Whenever somebody looks up facts about Joe Hill, the first thing that pops up is that he's one of Stephen King's children. Not surprisingly, he - along with his brother, Owen - ended up a writer like King and his wife, Tabitha. Apart from his dad, Hill has had the most success in his family as an author, receiving critical and commercial acclaim.
Attempting to get published on his own merits, Hill chose a pseudonym. His cover was eventually blown, forcing him to acknowledge his literary roots. But the truth of Hill's identity was bound to come out sometime - the writing styles of father and son are shockingly similar.
He May Have Discovered A Clue In The 'Lady Of The Dunes' Murder
In a 2015 Tumblr post titled "The Lady & The Shark," Hill unleashed a theory so wild it just might be true: the victim of the Lady in the Dunes murder–a case that had stumped Maine law enforcement officials since July 1974– was an extra in Jaws.
How did Hill come to this conclusion? While watching the film, he noticed a woman in the background at the 54 minute, 2 second mark looked exactly like a composite sketch of the victim.
"She swims at you out of the crowd, you'd hardly notice her if you watched it on a TV but it's different if all the actors are 10 feet high." he told USA Today.
Hill had just read The Skeleton Crew: How Amateur Sleuths Are Solving America's Coldest Cases and gained an interest in the Lady of the Dunes's case.
Hill retold this story on the Wondery's Inside Jaws podcast in August 2018, and his theory gained traction. Could this woman be the victim found by a girl walking her dog all the way back in 1974?
Jaws was shot in the summer of 1974 roughly 100 miles away from where the murder victim was discovered. It is a long shot, but not out of the realm of possibility. Unfortunately, Universal, the production company behind Jaws, does not have a detailed list of extras.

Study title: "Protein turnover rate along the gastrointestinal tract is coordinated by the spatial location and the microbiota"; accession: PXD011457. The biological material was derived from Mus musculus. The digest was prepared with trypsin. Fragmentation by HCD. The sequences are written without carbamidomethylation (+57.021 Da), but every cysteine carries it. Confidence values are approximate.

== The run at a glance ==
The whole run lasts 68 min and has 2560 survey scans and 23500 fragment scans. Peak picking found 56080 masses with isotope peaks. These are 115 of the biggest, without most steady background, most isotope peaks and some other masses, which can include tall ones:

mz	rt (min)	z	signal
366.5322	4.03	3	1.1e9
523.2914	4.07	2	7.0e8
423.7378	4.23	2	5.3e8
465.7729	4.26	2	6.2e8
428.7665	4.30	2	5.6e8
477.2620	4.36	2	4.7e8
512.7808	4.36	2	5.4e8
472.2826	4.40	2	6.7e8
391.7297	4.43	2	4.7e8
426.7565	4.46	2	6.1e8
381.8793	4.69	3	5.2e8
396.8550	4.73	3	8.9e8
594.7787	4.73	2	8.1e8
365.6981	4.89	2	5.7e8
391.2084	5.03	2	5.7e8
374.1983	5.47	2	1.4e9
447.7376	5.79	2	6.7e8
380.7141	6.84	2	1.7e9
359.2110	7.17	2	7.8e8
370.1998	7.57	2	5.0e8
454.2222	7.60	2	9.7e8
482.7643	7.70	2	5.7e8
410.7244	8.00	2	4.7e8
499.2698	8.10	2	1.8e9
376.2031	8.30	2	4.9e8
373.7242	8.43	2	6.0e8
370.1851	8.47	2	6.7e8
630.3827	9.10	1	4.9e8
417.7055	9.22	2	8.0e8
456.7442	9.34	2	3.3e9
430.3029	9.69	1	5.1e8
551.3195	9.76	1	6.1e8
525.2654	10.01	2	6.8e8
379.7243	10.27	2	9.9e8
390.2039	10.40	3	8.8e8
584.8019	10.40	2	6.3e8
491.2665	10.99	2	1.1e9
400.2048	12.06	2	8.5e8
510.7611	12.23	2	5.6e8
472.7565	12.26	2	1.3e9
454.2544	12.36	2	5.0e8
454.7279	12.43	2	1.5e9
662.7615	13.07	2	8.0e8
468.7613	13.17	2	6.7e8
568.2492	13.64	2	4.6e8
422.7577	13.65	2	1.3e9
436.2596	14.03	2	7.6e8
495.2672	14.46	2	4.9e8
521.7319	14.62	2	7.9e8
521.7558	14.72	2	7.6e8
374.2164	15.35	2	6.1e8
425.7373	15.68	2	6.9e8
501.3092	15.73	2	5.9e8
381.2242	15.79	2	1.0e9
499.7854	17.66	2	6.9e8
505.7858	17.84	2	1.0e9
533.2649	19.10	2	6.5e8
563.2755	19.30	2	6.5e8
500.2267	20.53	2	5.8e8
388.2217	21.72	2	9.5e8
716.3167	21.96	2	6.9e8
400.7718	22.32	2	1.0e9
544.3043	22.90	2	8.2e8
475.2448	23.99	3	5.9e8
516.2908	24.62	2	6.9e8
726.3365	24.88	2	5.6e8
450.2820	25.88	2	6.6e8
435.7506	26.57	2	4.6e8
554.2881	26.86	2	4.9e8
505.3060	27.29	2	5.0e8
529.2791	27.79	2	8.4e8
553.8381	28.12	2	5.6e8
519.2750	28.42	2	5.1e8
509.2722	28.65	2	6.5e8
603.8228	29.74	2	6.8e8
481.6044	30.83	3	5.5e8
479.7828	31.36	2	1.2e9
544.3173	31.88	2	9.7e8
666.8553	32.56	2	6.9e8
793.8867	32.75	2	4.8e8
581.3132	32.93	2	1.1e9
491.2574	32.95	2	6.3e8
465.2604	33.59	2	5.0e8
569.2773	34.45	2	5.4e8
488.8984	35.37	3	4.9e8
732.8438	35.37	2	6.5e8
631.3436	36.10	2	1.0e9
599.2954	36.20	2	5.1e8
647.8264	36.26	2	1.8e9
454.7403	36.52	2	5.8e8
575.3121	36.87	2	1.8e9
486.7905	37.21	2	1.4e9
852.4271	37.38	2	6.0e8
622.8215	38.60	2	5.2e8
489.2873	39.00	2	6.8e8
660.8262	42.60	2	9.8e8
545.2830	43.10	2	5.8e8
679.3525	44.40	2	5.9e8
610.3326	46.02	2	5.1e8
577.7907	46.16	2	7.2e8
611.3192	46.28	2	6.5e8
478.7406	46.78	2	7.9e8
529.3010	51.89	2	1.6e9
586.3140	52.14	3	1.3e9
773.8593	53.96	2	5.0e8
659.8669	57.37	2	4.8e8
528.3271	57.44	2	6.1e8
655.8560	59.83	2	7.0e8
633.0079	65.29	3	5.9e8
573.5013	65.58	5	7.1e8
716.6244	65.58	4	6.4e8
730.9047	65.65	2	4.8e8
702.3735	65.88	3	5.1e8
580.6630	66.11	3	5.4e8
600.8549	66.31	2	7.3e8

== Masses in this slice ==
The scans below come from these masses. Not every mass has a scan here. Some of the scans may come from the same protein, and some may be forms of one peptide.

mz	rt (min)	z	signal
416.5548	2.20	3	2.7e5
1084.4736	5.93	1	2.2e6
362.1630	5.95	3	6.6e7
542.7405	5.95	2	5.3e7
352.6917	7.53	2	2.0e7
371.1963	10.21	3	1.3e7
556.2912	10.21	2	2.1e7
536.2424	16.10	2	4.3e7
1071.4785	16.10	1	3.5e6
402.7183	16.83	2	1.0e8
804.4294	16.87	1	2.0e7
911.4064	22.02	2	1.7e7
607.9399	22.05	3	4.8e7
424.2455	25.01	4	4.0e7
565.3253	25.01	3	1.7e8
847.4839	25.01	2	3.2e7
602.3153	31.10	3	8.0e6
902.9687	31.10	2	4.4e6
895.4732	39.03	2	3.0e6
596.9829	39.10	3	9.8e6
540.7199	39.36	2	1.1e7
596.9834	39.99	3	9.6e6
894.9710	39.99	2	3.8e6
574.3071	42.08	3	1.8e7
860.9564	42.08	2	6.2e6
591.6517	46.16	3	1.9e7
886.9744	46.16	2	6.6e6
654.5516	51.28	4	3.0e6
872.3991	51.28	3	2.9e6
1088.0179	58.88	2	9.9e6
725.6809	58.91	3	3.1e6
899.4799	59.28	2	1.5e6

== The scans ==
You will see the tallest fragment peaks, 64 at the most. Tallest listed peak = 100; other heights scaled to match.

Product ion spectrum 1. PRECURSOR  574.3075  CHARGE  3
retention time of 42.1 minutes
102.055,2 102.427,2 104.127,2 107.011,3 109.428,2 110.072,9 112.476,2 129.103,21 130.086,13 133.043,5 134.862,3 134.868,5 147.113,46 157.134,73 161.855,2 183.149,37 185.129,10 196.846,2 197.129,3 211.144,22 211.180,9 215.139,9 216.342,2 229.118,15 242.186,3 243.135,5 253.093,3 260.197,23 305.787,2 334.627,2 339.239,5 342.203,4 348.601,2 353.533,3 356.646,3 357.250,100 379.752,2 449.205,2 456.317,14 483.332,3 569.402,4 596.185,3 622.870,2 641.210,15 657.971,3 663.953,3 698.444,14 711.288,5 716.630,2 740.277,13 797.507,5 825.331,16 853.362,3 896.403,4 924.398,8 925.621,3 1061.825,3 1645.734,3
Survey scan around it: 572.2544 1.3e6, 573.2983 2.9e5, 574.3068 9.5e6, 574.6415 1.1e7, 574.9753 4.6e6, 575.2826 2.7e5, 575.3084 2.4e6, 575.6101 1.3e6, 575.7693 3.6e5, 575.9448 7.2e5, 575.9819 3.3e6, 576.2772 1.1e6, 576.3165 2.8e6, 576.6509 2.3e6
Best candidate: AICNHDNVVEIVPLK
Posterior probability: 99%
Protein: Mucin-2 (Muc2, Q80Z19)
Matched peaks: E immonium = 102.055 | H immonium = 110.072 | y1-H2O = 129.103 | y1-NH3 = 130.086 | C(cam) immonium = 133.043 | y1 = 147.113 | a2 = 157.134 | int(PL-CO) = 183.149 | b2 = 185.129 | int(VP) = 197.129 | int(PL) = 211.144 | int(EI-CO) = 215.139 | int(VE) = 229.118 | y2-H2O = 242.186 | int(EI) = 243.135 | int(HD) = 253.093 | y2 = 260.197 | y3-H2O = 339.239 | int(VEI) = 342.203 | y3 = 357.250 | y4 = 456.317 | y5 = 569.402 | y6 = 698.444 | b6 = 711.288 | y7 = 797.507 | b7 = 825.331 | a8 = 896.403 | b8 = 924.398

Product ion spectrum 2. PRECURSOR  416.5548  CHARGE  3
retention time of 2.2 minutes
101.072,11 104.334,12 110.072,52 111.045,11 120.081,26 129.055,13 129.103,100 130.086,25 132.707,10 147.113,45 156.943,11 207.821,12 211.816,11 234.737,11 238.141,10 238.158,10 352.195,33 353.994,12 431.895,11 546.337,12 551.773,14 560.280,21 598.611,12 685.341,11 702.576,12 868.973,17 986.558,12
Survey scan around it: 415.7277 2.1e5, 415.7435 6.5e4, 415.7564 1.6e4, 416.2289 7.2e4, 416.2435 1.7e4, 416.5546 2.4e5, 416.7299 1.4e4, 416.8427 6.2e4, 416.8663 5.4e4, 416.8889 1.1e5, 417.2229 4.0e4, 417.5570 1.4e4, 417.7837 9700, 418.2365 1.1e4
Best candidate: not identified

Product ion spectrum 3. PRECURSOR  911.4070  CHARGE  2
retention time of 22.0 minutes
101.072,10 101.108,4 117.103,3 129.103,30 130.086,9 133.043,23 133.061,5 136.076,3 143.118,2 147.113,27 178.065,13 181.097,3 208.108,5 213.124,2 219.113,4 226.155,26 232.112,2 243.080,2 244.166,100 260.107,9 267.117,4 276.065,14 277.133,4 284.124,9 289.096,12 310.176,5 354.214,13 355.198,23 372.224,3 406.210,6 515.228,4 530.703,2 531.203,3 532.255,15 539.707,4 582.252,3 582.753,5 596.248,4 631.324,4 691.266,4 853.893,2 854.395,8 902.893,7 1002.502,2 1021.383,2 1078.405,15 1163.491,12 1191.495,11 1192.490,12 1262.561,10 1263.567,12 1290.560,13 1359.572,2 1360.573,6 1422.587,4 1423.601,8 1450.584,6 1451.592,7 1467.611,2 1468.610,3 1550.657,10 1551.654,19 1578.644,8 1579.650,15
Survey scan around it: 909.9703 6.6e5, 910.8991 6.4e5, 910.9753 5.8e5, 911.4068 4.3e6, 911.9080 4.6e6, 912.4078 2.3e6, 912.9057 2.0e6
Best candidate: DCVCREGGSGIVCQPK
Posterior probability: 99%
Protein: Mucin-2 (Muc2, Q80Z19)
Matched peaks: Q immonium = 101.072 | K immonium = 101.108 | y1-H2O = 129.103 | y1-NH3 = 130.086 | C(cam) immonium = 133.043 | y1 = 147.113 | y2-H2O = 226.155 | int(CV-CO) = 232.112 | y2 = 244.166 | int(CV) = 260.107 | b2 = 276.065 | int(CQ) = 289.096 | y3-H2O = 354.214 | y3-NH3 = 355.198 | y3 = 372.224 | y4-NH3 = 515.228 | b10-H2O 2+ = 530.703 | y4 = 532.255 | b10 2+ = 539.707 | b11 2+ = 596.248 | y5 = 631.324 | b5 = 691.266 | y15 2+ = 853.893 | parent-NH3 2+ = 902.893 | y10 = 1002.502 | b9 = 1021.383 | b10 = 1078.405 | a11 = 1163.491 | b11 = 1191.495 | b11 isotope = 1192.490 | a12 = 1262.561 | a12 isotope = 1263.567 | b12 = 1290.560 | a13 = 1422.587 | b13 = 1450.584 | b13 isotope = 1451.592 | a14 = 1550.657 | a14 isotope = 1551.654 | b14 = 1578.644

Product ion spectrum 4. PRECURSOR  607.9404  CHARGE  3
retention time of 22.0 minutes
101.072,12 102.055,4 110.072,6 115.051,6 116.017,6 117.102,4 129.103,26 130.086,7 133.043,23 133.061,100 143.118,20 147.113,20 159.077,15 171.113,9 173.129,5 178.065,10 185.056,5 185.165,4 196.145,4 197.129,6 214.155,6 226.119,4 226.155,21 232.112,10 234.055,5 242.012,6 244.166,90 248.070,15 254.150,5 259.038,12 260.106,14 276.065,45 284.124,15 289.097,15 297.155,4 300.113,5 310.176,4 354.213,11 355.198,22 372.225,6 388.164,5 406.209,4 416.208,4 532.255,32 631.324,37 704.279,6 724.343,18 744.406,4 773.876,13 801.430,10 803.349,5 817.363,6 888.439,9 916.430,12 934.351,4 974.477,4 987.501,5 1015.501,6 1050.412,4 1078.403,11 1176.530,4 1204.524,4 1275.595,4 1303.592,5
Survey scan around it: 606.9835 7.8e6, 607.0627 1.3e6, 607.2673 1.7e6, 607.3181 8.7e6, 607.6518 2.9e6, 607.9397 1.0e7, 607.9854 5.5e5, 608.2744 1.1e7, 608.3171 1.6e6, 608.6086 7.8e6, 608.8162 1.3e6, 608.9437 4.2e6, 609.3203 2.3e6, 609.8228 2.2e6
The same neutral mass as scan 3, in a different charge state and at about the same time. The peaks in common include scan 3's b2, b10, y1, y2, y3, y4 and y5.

Still, Hill has been adamant about following up on the case.
"I don't think I'll ever quit," he said.
Hill Writes Horror Within A Shared Universe, Just Like His Dad
Stephen King is known for reusing locations and characters across his shared universe of horror. Derry, ME, might be his best-known setting, but Castle Rock is familiar to readers as well. 'Pennywise the Dancing Clown' of It is mentioned in 11/22/63 and seen in The Tommyknockers, for instance.
Hill confirmed in 2016 that one of his short stories from the collection Strange Weather takes place in the same universe as his graphic novels Locke & Key. His novel NOS4A2 confirmed several other universe connections. Screen Rant lays out the weaving connections:
There are subtle references to Heart-Shaped Box in Horns, but NOS4A2 literally maps out the "United Inscapes of America," which includes the supernatural realms and constructs featured in his books...
Father And Son Specialize In 'Terror, Horror, And Revulsion'
In Stephen King's 1981 collection of essays about horror, Danse Macabre, he states that "terror, horror, and revulsion" are the emotions of the genre. He further elaborates that the audience can't experience any of these without full characterizations of the people experiencing them in the story.
The same rules apply to Hill's works; his rich characterizations help invoke those three emotions in readers. Readers worry about protagonists like womanizing, burned-out former rocker Judas Coyne of Heart-Shaped Box because they see who they really are.
Hill Writes Short Stories, Novellas, And Novels Like His Father
Stephen King's literary legacy includes nonfiction books about writing and the horror genre, as well as novels and short stories. Hill followed that same path, first releasing an anthology of his short stories with 2005's 20th Century Ghosts. His first full-length novel, Heart-Shaped Box, followed in 2007.